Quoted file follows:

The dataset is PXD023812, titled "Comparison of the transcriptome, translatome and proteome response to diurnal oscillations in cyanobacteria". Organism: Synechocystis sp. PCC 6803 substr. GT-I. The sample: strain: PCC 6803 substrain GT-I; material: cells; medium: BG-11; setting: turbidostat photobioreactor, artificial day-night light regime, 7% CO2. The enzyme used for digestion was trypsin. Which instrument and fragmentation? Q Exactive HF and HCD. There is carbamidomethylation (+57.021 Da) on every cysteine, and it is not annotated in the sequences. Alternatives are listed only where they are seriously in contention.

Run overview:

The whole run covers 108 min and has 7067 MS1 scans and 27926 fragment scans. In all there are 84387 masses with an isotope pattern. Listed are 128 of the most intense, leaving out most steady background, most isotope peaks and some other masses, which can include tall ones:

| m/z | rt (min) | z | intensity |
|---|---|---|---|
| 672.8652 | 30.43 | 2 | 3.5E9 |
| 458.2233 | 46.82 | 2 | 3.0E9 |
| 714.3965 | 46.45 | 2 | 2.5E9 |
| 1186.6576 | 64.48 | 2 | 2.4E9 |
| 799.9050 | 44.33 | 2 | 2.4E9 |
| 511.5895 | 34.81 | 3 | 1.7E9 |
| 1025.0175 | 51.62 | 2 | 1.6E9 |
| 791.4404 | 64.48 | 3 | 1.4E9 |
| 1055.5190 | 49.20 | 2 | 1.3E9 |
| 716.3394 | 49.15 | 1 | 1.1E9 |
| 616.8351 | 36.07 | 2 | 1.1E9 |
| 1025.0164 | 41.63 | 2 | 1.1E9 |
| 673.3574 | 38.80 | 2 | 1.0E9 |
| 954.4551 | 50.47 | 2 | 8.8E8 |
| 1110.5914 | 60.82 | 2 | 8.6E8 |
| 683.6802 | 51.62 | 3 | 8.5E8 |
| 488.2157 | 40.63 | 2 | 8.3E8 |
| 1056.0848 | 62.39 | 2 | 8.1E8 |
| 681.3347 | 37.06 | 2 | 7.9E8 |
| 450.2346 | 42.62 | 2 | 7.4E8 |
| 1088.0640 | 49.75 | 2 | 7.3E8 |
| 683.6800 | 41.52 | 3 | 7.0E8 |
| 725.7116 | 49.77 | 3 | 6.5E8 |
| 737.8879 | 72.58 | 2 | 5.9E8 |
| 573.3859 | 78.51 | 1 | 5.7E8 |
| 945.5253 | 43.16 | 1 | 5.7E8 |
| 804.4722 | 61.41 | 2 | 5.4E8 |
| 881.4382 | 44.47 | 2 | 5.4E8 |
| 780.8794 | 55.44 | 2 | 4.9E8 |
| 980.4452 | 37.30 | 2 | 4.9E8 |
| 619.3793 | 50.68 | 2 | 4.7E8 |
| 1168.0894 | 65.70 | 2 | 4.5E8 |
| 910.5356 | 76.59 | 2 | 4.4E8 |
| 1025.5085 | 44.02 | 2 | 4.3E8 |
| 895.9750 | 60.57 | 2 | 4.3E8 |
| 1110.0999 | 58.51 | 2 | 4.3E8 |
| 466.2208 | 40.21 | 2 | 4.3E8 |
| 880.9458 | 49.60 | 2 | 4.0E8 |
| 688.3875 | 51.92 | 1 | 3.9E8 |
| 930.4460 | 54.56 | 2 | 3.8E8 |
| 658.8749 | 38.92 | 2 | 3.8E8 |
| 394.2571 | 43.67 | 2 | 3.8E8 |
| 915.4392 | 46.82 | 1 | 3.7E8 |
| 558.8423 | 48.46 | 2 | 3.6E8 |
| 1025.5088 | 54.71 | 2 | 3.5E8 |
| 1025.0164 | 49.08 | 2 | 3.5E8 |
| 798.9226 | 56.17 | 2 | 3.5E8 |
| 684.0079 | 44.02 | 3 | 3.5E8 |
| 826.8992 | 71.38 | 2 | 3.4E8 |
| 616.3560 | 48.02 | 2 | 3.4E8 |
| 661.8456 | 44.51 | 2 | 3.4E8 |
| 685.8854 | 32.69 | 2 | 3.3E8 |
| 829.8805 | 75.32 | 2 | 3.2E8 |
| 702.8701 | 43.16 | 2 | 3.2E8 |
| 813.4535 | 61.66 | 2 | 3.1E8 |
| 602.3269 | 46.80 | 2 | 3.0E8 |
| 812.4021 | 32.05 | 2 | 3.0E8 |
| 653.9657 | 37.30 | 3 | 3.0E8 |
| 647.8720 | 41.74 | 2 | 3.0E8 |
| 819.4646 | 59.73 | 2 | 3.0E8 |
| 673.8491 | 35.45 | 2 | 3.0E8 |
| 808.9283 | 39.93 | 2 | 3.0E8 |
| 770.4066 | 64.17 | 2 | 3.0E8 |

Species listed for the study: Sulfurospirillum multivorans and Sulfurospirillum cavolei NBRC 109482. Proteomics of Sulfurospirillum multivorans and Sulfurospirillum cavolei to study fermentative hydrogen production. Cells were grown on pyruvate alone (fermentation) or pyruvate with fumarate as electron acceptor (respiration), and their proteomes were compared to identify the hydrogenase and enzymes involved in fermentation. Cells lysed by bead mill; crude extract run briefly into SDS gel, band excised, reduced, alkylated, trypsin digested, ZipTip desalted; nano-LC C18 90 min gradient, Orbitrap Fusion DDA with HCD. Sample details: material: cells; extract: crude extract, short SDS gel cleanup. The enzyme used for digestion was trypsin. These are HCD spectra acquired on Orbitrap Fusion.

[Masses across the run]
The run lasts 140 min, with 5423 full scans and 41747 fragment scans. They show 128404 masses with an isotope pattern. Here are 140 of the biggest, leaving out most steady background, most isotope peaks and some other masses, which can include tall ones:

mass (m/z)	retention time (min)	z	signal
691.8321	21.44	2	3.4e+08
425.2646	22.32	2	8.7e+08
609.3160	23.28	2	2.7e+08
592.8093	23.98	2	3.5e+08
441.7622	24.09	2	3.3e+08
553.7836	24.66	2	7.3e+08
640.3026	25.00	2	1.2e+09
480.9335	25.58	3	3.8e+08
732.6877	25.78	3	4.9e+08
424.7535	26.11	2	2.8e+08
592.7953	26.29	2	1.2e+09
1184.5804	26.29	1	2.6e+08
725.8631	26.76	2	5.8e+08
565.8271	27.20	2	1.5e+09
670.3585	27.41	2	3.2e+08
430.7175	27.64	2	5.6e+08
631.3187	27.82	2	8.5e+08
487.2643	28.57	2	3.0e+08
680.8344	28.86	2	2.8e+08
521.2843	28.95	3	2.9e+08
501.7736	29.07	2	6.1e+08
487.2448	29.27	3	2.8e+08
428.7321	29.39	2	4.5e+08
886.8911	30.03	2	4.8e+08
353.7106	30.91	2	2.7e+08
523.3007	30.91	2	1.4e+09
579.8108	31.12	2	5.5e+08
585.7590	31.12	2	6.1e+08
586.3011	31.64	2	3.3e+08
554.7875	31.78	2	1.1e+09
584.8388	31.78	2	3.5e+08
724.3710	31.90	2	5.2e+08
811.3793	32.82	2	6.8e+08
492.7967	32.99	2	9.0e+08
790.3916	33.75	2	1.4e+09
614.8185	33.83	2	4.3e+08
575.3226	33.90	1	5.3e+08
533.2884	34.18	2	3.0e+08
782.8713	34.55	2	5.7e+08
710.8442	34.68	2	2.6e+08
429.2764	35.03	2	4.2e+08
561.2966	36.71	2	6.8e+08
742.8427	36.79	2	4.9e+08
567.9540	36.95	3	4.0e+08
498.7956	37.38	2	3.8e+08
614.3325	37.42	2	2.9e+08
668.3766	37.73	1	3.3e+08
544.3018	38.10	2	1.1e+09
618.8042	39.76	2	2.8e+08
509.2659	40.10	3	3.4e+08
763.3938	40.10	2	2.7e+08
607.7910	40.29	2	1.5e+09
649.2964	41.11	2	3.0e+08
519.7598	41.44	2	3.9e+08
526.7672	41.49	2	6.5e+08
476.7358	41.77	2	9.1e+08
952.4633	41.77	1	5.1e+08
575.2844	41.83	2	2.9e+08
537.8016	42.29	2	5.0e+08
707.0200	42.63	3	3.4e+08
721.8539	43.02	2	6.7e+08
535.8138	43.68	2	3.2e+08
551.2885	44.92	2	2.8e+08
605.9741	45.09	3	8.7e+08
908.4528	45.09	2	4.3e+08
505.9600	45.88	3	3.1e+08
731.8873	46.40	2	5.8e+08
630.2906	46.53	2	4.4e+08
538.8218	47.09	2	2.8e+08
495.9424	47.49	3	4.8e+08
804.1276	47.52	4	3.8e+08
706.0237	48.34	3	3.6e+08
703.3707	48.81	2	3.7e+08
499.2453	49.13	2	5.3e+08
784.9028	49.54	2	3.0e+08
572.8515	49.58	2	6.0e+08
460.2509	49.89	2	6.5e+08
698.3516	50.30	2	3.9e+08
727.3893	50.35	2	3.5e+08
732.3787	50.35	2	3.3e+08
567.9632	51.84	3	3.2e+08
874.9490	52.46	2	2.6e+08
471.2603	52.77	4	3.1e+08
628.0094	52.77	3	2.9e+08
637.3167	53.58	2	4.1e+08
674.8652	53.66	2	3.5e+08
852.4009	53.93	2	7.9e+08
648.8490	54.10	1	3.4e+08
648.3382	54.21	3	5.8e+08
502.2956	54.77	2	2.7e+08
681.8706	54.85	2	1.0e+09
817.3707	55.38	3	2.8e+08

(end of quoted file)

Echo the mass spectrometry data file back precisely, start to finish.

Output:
The dataset is PXD023812, titled "Comparison of the transcriptome, translatome and proteome response to diurnal oscillations in cyanobacteria". Organism: Synechocystis sp. PCC 6803 substr. GT-I. The sample: strain: PCC 6803 substrain GT-I; material: cells; medium: BG-11; setting: turbidostat photobioreactor, artificial day-night light regime, 7% CO2. The enzyme used for digestion was trypsin. Which instrument and fragmentation? Q Exactive HF and HCD. There is carbamidomethylation (+57.021 Da) on every cysteine, and it is not annotated in the sequences. Alternatives are listed only where they are seriously in contention.

Run overview:

The whole run covers 108 min and has 7067 MS1 scans and 27926 fragment scans. In all there are 84387 masses with an isotope pattern. Listed are 128 of the most intense, leaving out most steady background, most isotope peaks and some other masses, which can include tall ones:

| m/z | rt (min) | z | intensity |
|---|---|---|---|
| 672.8652 | 30.43 | 2 | 3.5E9 |
| 458.2233 | 46.82 | 2 | 3.0E9 |
| 714.3965 | 46.45 | 2 | 2.5E9 |
| 1186.6576 | 64.48 | 2 | 2.4E9 |
| 799.9050 | 44.33 | 2 | 2.4E9 |
| 511.5895 | 34.81 | 3 | 1.7E9 |
| 1025.0175 | 51.62 | 2 | 1.6E9 |
| 791.4404 | 64.48 | 3 | 1.4E9 |
| 1055.5190 | 49.20 | 2 | 1.3E9 |
| 716.3394 | 49.15 | 1 | 1.1E9 |
| 616.8351 | 36.07 | 2 | 1.1E9 |
| 1025.0164 | 41.63 | 2 | 1.1E9 |
| 673.3574 | 38.80 | 2 | 1.0E9 |
| 954.4551 | 50.47 | 2 | 8.8E8 |
| 1110.5914 | 60.82 | 2 | 8.6E8 |
| 683.6802 | 51.62 | 3 | 8.5E8 |
| 488.2157 | 40.63 | 2 | 8.3E8 |
| 1056.0848 | 62.39 | 2 | 8.1E8 |
| 681.3347 | 37.06 | 2 | 7.9E8 |
| 450.2346 | 42.62 | 2 | 7.4E8 |
| 1088.0640 | 49.75 | 2 | 7.3E8 |
| 683.6800 | 41.52 | 3 | 7.0E8 |
| 725.7116 | 49.77 | 3 | 6.5E8 |
| 737.8879 | 72.58 | 2 | 5.9E8 |
| 573.3859 | 78.51 | 1 | 5.7E8 |
| 945.5253 | 43.16 | 1 | 5.7E8 |
| 804.4722 | 61.41 | 2 | 5.4E8 |
| 881.4382 | 44.47 | 2 | 5.4E8 |
| 780.8794 | 55.44 | 2 | 4.9E8 |
| 980.4452 | 37.30 | 2 | 4.9E8 |
| 619.3793 | 50.68 | 2 | 4.7E8 |
| 1168.0894 | 65.70 | 2 | 4.5E8 |
| 910.5356 | 76.59 | 2 | 4.4E8 |
| 1025.5085 | 44.02 | 2 | 4.3E8 |
| 895.9750 | 60.57 | 2 | 4.3E8 |
| 1110.0999 | 58.51 | 2 | 4.3E8 |
| 466.2208 | 40.21 | 2 | 4.3E8 |
| 880.9458 | 49.60 | 2 | 4.0E8 |
| 688.3875 | 51.92 | 1 | 3.9E8 |
| 930.4460 | 54.56 | 2 | 3.8E8 |
| 658.8749 | 38.92 | 2 | 3.8E8 |
| 394.2571 | 43.67 | 2 | 3.8E8 |
| 915.4392 | 46.82 | 1 | 3.7E8 |
| 558.8423 | 48.46 | 2 | 3.6E8 |
| 1025.5088 | 54.71 | 2 | 3.5E8 |
| 1025.0164 | 49.08 | 2 | 3.5E8 |
| 798.9226 | 56.17 | 2 | 3.5E8 |
| 684.0079 | 44.02 | 3 | 3.5E8 |
| 826.8992 | 71.38 | 2 | 3.4E8 |
| 616.3560 | 48.02 | 2 | 3.4E8 |
| 661.8456 | 44.51 | 2 | 3.4E8 |
| 685.8854 | 32.69 | 2 | 3.3E8 |
| 829.8805 | 75.32 | 2 | 3.2E8 |
| 702.8701 | 43.16 | 2 | 3.2E8 |
| 813.4535 | 61.66 | 2 | 3.1E8 |
| 602.3269 | 46.80 | 2 | 3.0E8 |
| 812.4021 | 32.05 | 2 | 3.0E8 |
| 653.9657 | 37.30 | 3 | 3.0E8 |
| 647.8720 | 41.74 | 2 | 3.0E8 |
| 819.4646 | 59.73 | 2 | 3.0E8 |
| 673.8491 | 35.45 | 2 | 3.0E8 |
| 808.9283 | 39.93 | 2 | 3.0E8 |
| 770.4066 | 64.17 | 2 | 3.0E8 |

Species listed for the study: Sulfurospirillum multivorans and Sulfurospirillum cavolei NBRC 109482. Proteomics of Sulfurospirillum multivorans and Sulfurospirillum cavolei to study fermentative hydrogen production. Cells were grown on pyruvate alone (fermentation) or pyruvate with fumarate as electron acceptor (respiration), and their proteomes were compared to identify the hydrogenase and enzymes involved in fermentation. Cells lysed by bead mill; crude extract run briefly into SDS gel, band excised, reduced, alkylated, trypsin digested, ZipTip desalted; nano-LC C18 90 min gradient, Orbitrap Fusion DDA with HCD. Sample details: material: cells; extract: crude extract, short SDS gel cleanup. The enzyme used for digestion was trypsin. These are HCD spectra acquired on Orbitrap Fusion.

[Masses across the run]
The run lasts 140 min, with 5423 full scans and 41747 fragment scans. They show 128404 masses with an isotope pattern. Here are 140 of the biggest, leaving out most steady background, most isotope peaks and some other masses, which can include tall ones:

mass (m/z)	retention time (min)	z	signal
691.8321	21.44	2	3.4e+08
425.2646	22.32	2	8.7e+08
609.3160	23.28	2	2.7e+08
592.8093	23.98	2	3.5e+08
441.7622	24.09	2	3.3e+08
553.7836	24.66	2	7.3e+08
640.3026	25.00	2	1.2e+09
480.9335	25.58	3	3.8e+08
732.6877	25.78	3	4.9e+08
424.7535	26.11	2	2.8e+08
592.7953	26.29	2	1.2e+09
1184.5804	26.29	1	2.6e+08
725.8631	26.76	2	5.8e+08
565.8271	27.20	2	1.5e+09
670.3585	27.41	2	3.2e+08
430.7175	27.64	2	5.6e+08
631.3187	27.82	2	8.5e+08
487.2643	28.57	2	3.0e+08
680.8344	28.86	2	2.8e+08
521.2843	28.95	3	2.9e+08
501.7736	29.07	2	6.1e+08
487.2448	29.27	3	2.8e+08
428.7321	29.39	2	4.5e+08
886.8911	30.03	2	4.8e+08
353.7106	30.91	2	2.7e+08
523.3007	30.91	2	1.4e+09
579.8108	31.12	2	5.5e+08
585.7590	31.12	2	6.1e+08
586.3011	31.64	2	3.3e+08
554.7875	31.78	2	1.1e+09
584.8388	31.78	2	3.5e+08
724.3710	31.90	2	5.2e+08
811.3793	32.82	2	6.8e+08
492.7967	32.99	2	9.0e+08
790.3916	33.75	2	1.4e+09
614.8185	33.83	2	4.3e+08
575.3226	33.90	1	5.3e+08
533.2884	34.18	2	3.0e+08
782.8713	34.55	2	5.7e+08
710.8442	34.68	2	2.6e+08
429.2764	35.03	2	4.2e+08
561.2966	36.71	2	6.8e+08
742.8427	36.79	2	4.9e+08
567.9540	36.95	3	4.0e+08
498.7956	37.38	2	3.8e+08
614.3325	37.42	2	2.9e+08
668.3766	37.73	1	3.3e+08
544.3018	38.10	2	1.1e+09
618.8042	39.76	2	2.8e+08
509.2659	40.10	3	3.4e+08
763.3938	40.10	2	2.7e+08
607.7910	40.29	2	1.5e+09
649.2964	41.11	2	3.0e+08
519.7598	41.44	2	3.9e+08
526.7672	41.49	2	6.5e+08
476.7358	41.77	2	9.1e+08
952.4633	41.77	1	5.1e+08
575.2844	41.83	2	2.9e+08
537.8016	42.29	2	5.0e+08
707.0200	42.63	3	3.4e+08
721.8539	43.02	2	6.7e+08
535.8138	43.68	2	3.2e+08
551.2885	44.92	2	2.8e+08
605.9741	45.09	3	8.7e+08
908.4528	45.09	2	4.3e+08
505.9600	45.88	3	3.1e+08
731.8873	46.40	2	5.8e+08
630.2906	46.53	2	4.4e+08
538.8218	47.09	2	2.8e+08
495.9424	47.49	3	4.8e+08
804.1276	47.52	4	3.8e+08
706.0237	48.34	3	3.6e+08
703.3707	48.81	2	3.7e+08
499.2453	49.13	2	5.3e+08
784.9028	49.54	2	3.0e+08
572.8515	49.58	2	6.0e+08
460.2509	49.89	2	6.5e+08
698.3516	50.30	2	3.9e+08
727.3893	50.35	2	3.5e+08
732.3787	50.35	2	3.3e+08
567.9632	51.84	3	3.2e+08
874.9490	52.46	2	2.6e+08
471.2603	52.77	4	3.1e+08
628.0094	52.77	3	2.9e+08
637.3167	53.58	2	4.1e+08
674.8652	53.66	2	3.5e+08
852.4009	53.93	2	7.9e+08
648.8490	54.10	1	3.4e+08
648.3382	54.21	3	5.8e+08
502.2956	54.77	2	2.7e+08
681.8706	54.85	2	1.0e+09
817.3707	55.38	3	2.8e+08